Loan Originator Perspective With Rates At All Time Lows
Alan Craft, Loan officer at Integrity Home Loan of Central Florida
I hate to sound like a broken record, but my stance has been the same for weeks. We are at all time lows and the likelihood of rate increases is far greater than for decreases. Therefore, we are still advising all clients closing within 60 days to lock.
Ted Rood, Senior Mortgage Consultant, Wintrust Mortgage
Rates up from Friday on stock market recovery and hopes of European progress. That being said, we’re within a hair of best pricing in history. Locked two loans today before prices worsened. Can’t reinforce enough that anyone at 5.0% or above should look at refi options now, don’t continue to waste money daily!
Victor Burek, Mortgage Planner, Benchmark Mortgage
Rate sheets have taken a beating the last few days, but I feel a bottom is in at this level. As always lenders take much more than MBS price warrants. If you have some time before closing i think floating will pay off. Europe is still the driver and they are far from any kind of resolution to their problems.
Bob Van Gilder, Originator / LO, Finance One Mortgage
Off of records lows at this point. If you didn’t lock 3.625% or 3.750%, a 3.875% rate ain’t too shabby either! (talking conforming conventional loan) —- A mortgage below 4%— who’d thunk it?
Matt Hodges, Loan Officer, Presidential Mortgage Group
If you are closing in June, you should be locked and done. Don’t look back – rates are great. If you are floating and within 30 days of close, I’d suggest locking. If you are between 30 and 60 days until closing and can stomach a sea of churning rates, discuss float/lock decision with your loan officer. If you are floating, have a concrete plan to lock with your loan officer, if he or she can’t reach you and the market is volatile.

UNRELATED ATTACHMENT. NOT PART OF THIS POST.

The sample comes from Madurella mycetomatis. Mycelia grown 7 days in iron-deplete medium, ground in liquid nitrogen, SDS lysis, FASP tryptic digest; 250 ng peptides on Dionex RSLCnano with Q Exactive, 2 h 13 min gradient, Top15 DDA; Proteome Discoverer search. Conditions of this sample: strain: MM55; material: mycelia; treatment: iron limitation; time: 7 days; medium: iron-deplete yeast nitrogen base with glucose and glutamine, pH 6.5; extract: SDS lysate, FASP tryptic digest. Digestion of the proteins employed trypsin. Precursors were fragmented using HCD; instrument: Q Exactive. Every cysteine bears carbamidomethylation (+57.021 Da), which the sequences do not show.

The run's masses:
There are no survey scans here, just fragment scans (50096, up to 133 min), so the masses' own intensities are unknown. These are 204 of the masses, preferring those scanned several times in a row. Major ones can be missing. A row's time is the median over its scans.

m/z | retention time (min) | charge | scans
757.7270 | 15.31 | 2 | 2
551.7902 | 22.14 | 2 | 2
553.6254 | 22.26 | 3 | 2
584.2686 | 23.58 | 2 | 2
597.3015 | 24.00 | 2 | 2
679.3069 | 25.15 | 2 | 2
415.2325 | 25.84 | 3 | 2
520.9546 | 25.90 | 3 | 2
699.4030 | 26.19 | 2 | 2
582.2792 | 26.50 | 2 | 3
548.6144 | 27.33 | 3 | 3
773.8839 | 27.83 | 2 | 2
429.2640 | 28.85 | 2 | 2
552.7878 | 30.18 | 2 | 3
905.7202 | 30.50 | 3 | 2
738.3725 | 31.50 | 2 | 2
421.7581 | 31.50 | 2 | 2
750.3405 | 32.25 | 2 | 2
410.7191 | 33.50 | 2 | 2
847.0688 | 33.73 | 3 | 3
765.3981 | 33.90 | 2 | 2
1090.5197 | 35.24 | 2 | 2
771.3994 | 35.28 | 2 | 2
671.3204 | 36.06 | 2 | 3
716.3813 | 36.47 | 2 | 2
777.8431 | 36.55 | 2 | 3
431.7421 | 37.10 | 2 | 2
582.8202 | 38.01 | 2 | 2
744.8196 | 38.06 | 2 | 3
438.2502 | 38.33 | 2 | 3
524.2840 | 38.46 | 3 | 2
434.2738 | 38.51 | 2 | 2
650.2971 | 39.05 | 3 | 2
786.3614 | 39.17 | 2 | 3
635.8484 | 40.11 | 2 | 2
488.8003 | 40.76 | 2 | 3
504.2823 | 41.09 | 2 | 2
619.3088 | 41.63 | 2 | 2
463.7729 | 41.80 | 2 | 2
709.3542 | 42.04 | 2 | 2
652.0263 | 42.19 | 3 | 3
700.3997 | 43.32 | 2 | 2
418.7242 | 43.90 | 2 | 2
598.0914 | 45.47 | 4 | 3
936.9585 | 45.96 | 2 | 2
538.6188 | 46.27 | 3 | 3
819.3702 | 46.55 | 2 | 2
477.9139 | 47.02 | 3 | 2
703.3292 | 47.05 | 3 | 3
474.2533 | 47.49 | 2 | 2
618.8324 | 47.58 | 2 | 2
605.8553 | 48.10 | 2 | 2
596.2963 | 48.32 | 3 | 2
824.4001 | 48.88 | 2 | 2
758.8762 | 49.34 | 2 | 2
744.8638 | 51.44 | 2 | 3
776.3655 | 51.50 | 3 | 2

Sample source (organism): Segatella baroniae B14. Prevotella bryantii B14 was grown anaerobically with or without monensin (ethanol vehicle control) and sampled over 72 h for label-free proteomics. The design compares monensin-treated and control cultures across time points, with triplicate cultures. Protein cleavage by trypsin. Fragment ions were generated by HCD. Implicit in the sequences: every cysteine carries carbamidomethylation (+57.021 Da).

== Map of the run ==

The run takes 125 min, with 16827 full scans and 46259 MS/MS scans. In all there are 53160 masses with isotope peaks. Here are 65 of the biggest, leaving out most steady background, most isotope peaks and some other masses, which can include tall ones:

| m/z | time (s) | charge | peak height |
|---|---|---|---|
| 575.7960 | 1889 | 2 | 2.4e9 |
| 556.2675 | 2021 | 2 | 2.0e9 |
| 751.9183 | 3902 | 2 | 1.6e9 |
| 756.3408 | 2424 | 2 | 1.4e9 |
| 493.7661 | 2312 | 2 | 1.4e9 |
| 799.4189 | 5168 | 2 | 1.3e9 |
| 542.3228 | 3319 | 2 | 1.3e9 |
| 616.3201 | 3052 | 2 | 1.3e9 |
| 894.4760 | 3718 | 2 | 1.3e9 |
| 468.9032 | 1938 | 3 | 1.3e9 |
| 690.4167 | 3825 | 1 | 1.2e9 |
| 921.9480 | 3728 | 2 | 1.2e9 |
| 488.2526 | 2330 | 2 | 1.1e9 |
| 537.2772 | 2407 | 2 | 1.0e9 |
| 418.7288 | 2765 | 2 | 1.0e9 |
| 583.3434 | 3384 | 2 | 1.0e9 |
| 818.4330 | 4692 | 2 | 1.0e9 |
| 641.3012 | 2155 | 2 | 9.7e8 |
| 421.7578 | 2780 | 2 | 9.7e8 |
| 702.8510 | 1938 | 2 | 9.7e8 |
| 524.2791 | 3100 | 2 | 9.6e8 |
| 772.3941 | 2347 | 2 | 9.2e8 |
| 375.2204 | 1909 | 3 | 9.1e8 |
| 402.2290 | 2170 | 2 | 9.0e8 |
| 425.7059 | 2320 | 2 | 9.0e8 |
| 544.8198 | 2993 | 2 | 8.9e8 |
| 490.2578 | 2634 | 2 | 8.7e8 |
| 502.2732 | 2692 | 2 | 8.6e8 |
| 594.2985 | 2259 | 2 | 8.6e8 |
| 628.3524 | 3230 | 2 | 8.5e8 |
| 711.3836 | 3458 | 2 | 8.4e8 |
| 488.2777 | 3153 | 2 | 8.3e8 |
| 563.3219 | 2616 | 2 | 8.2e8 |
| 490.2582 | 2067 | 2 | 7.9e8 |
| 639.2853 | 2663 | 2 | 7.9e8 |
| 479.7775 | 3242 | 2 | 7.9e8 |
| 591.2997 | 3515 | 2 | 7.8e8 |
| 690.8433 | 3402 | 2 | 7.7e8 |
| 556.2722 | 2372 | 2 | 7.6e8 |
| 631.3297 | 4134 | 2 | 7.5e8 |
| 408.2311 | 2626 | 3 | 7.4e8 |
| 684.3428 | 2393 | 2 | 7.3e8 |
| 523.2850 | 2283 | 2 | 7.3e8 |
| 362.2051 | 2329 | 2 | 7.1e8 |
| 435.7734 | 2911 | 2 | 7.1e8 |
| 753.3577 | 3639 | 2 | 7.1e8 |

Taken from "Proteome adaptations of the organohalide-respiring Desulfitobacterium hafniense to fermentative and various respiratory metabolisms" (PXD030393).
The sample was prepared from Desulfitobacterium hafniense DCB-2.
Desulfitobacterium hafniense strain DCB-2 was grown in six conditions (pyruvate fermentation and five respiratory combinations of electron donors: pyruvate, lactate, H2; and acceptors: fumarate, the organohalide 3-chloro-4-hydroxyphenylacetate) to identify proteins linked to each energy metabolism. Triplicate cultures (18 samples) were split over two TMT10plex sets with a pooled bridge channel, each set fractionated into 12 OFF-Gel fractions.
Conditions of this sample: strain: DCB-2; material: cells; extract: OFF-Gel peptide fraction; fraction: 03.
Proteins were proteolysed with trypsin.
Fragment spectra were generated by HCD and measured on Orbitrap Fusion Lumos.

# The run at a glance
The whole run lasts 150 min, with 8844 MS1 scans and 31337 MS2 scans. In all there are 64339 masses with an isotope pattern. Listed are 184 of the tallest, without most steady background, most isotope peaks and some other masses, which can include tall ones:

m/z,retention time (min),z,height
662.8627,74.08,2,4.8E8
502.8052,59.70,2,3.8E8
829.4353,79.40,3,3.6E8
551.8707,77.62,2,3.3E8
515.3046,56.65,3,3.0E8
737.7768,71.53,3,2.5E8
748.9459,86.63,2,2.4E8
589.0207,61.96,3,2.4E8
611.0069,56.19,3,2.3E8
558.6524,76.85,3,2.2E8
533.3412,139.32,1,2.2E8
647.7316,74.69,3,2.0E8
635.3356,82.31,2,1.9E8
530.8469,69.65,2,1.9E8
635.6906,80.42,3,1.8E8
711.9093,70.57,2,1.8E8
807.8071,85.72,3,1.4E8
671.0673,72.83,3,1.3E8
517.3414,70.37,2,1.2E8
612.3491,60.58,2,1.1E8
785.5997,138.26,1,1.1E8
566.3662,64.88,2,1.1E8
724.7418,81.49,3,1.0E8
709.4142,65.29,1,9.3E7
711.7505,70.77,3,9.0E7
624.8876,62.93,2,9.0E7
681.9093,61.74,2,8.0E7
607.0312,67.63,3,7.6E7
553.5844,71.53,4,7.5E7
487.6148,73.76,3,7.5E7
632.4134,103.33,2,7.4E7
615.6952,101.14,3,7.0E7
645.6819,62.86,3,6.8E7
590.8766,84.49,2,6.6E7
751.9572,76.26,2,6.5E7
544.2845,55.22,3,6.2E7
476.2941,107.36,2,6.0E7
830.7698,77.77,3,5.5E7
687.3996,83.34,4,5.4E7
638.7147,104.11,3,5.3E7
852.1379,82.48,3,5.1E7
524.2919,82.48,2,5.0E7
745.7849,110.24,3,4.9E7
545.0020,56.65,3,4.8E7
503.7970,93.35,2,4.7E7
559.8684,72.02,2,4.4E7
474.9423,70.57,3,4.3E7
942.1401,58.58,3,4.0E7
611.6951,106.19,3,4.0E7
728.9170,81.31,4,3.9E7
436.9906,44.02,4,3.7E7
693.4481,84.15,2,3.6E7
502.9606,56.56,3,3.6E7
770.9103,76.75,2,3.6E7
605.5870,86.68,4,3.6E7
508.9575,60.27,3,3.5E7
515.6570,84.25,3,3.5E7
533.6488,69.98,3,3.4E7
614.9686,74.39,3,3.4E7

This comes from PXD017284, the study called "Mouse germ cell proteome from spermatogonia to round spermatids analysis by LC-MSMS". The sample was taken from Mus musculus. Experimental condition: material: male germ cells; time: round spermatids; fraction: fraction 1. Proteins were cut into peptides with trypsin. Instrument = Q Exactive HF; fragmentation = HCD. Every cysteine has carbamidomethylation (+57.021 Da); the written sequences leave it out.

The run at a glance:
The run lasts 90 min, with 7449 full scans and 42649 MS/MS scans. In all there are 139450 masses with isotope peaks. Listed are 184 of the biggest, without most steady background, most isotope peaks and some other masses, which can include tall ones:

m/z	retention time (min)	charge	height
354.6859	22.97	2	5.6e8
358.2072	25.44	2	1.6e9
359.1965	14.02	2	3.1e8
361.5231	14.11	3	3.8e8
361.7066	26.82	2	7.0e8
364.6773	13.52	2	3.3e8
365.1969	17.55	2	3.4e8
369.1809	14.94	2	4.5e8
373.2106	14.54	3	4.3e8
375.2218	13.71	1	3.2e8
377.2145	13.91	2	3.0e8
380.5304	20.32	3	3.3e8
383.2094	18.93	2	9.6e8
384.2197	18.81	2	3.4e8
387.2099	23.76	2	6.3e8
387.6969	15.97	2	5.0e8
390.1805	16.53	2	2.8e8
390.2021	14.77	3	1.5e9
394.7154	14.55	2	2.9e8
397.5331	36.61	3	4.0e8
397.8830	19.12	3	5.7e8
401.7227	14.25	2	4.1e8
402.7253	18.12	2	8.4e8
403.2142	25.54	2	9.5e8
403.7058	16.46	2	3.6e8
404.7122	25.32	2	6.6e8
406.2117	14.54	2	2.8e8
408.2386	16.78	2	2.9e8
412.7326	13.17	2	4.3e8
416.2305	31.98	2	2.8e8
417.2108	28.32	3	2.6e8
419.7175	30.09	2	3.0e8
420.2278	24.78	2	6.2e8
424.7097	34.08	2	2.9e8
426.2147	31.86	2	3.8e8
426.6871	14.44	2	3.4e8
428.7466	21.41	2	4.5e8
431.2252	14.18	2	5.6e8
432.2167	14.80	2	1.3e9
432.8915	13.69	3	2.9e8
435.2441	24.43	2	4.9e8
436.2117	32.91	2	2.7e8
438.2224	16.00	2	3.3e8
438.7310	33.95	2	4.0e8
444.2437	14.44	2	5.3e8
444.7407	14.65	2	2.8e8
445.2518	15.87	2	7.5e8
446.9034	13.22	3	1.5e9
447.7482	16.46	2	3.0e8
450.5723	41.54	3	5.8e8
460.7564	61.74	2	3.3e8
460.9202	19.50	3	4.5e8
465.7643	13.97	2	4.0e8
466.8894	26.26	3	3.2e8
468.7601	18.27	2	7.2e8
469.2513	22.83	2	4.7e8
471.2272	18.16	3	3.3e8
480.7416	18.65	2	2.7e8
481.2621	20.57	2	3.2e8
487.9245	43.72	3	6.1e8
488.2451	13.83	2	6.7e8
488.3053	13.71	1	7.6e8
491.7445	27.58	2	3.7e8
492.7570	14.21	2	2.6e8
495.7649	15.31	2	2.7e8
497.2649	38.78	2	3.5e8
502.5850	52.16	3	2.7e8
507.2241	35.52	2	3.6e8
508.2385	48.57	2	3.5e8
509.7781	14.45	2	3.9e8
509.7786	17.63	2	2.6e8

Kent Mikkola #353976, Mortgage Consultant, M M Mortgage, LLC #213677
Rates are still incredibly low. Float at your own risk.
Today’s BEST-EXECUTION Rates
- 30YR FIXED – 3.75%
- FHA/VA -3.75%
- 15 YEAR FIXED – 3.125 edging down to 3.00%
- 5 YEAR ARMS – 2.625-3. 25% depending on the lender
Ongoing Lock/Float Considerations
- Rates and costs continue to operate near all time best levels
- Current levels have experienced increasing resistance in improving much from here
- Rates could easily move higher or lower, but given the nearness to all time lows, there’s generally more risk than reward regarding floating
- But that will always be the case when rates operate near all-time levels, and as 2011 showed us, it doesn’t always mean they’re done improving.
- (As always, please keep in mind that our talk of Best-Execution always pertains to a completely ideal scenario. There can be all sorts of reasons that your quoted rate would not be the same as our average rates, and in those cases, assuming you’re following along on a day to day basis, simply use the Best-Ex levels we quote as a baseline to track potential movement in your quoted rate).